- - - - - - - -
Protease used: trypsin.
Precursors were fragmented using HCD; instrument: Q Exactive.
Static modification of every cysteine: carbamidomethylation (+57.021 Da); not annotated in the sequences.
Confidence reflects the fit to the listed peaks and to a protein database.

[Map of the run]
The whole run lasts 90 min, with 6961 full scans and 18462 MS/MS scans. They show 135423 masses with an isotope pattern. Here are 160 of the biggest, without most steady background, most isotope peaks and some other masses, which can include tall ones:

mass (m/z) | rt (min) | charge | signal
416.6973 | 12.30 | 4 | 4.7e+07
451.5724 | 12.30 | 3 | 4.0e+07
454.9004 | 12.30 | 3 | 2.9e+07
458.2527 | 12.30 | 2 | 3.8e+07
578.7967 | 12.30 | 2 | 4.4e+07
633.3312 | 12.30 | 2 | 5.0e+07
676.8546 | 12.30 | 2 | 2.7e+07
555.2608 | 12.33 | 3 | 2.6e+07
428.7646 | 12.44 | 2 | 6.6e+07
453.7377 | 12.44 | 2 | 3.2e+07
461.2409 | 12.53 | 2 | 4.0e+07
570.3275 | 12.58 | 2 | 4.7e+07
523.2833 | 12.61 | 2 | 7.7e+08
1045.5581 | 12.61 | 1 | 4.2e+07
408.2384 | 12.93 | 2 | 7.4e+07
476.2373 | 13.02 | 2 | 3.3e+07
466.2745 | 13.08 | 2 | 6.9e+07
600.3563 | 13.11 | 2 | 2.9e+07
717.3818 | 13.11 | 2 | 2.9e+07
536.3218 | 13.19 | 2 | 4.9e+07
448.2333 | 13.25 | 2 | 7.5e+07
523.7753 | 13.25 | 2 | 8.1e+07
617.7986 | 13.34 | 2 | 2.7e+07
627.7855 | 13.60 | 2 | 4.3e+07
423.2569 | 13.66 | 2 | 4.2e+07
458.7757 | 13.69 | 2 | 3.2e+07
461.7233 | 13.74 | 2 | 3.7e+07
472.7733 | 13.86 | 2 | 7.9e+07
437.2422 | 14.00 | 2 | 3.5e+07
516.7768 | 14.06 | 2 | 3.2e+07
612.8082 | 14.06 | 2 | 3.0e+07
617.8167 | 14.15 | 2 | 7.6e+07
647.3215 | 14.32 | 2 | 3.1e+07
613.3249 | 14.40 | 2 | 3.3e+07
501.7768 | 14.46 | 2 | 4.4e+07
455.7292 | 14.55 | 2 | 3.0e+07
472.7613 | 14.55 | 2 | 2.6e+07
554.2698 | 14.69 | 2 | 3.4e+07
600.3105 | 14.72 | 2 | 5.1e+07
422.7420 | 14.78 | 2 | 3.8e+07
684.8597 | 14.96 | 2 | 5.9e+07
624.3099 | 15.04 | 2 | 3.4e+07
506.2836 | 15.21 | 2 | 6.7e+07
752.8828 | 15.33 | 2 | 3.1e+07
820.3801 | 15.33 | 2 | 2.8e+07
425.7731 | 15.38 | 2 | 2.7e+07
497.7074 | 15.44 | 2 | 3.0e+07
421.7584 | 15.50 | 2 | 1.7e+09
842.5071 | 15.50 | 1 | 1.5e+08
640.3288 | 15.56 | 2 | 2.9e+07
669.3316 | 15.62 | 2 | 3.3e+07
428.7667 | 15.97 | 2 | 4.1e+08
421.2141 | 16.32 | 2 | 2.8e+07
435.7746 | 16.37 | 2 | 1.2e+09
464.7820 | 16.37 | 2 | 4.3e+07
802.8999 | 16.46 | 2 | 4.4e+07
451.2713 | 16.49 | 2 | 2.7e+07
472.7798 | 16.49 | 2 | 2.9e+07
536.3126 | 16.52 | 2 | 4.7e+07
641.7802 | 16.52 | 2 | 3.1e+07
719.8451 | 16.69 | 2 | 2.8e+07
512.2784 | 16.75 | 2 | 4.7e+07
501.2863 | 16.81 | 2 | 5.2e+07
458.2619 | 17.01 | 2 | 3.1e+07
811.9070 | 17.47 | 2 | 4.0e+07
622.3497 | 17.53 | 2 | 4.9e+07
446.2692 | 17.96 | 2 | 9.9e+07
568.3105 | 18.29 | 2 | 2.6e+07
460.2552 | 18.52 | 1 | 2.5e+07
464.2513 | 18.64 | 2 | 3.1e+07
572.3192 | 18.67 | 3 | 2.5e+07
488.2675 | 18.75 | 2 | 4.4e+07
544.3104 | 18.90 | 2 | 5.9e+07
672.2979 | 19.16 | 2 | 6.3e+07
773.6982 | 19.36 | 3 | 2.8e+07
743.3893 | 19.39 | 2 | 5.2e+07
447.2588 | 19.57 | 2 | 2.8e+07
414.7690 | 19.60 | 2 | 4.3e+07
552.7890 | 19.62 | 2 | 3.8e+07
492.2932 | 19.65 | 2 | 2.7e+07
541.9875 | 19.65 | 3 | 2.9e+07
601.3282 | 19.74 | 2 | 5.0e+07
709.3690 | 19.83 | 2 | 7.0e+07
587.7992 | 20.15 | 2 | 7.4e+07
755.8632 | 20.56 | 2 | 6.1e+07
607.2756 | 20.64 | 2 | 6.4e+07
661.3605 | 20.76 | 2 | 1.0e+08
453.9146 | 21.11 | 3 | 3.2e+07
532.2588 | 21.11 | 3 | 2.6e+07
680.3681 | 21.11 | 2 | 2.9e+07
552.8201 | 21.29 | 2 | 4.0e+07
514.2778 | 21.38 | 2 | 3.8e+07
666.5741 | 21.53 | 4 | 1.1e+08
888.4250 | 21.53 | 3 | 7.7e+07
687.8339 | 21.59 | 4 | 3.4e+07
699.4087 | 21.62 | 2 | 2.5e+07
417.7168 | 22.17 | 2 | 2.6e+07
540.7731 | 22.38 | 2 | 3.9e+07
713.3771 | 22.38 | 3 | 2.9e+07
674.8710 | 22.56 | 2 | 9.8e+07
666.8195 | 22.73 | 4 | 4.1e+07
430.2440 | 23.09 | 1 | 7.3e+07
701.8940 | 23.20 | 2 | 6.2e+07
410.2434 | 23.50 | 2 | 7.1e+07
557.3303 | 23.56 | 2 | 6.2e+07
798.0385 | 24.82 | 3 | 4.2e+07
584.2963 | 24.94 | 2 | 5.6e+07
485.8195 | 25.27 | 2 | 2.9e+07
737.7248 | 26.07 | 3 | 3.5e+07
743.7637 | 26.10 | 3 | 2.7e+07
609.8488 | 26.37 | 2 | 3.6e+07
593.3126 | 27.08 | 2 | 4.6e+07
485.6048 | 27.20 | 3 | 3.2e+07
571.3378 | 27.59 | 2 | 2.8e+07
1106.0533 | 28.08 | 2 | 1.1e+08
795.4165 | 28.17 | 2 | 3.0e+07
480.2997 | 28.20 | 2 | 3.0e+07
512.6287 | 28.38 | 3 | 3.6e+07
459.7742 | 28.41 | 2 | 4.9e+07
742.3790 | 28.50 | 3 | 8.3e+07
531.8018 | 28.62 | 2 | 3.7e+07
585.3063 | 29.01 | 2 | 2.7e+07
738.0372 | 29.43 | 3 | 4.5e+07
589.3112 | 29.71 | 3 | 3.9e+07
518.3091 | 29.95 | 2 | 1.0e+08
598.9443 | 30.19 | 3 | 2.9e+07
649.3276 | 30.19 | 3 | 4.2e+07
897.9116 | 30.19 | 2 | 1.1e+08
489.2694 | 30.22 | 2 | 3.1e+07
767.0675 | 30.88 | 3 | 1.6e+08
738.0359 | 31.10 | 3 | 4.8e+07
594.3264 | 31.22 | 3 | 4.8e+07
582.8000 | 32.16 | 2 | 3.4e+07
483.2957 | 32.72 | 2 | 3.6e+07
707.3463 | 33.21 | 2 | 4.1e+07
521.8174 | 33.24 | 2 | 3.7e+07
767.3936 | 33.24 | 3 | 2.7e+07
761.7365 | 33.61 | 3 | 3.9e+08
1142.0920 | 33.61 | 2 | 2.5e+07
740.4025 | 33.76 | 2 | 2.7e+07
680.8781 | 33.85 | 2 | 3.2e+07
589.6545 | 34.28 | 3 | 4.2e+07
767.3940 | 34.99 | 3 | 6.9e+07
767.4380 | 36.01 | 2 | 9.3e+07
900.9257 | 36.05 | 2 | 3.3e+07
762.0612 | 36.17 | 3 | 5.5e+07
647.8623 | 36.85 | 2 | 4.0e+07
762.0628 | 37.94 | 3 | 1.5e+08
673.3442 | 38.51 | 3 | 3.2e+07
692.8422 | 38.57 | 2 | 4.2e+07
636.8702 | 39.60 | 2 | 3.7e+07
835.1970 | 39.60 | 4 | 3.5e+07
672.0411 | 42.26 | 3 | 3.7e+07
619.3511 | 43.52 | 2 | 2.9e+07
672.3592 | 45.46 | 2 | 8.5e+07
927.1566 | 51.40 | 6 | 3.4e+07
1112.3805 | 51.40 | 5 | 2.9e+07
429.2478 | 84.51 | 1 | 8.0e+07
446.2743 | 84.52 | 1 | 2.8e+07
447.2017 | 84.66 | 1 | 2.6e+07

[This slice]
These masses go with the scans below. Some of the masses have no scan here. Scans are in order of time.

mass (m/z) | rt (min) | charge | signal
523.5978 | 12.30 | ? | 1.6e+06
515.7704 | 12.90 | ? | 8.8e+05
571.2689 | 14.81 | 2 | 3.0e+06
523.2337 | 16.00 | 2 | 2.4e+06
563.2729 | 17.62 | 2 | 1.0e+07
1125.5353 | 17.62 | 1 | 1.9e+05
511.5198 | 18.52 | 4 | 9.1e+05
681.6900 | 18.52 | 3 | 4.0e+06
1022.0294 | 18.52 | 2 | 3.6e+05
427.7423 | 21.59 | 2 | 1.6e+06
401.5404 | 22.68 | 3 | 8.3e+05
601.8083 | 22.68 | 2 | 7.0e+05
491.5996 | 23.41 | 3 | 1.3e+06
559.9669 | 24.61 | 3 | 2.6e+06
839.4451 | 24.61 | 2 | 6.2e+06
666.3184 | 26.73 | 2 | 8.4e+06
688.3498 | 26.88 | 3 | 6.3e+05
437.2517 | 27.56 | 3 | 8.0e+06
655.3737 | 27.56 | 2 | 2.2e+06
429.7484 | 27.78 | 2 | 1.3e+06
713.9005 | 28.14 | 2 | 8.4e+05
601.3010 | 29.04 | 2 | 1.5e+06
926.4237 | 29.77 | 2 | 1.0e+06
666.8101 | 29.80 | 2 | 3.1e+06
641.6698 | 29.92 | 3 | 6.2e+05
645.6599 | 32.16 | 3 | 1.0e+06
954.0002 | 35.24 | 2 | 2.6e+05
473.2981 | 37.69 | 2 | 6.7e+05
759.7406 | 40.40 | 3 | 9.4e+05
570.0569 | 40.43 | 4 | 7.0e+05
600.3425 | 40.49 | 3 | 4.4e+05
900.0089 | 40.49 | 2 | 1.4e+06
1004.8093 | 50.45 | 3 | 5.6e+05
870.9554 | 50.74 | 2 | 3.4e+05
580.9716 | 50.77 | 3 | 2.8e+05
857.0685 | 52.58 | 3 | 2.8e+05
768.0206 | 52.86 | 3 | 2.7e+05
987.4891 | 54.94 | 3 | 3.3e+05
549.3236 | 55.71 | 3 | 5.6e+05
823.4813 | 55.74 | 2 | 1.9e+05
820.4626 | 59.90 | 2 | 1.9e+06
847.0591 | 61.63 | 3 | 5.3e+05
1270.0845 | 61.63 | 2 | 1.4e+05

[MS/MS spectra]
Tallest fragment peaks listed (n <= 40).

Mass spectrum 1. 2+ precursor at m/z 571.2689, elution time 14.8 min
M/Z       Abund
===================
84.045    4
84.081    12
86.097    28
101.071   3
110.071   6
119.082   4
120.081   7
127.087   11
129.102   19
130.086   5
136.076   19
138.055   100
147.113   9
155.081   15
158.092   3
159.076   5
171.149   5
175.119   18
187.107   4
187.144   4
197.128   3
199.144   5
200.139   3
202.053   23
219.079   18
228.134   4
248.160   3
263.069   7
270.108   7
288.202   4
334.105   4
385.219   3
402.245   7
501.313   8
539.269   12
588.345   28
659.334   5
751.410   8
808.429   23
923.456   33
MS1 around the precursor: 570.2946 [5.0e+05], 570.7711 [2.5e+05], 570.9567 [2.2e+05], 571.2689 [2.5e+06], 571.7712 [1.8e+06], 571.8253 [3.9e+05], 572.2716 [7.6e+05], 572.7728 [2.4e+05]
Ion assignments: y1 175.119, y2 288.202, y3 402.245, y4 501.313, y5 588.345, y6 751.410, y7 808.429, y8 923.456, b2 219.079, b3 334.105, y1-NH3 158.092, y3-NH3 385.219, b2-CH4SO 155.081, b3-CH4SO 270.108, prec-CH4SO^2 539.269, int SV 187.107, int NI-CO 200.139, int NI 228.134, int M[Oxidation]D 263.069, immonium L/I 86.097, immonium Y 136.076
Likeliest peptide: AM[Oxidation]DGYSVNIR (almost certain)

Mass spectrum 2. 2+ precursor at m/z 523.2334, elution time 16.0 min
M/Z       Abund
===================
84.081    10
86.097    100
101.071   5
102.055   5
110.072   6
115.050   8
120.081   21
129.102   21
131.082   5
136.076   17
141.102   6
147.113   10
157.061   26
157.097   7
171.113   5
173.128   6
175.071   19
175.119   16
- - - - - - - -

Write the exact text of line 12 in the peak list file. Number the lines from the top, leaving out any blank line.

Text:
578.7967 | 12.30 | 2 | 4.4e+07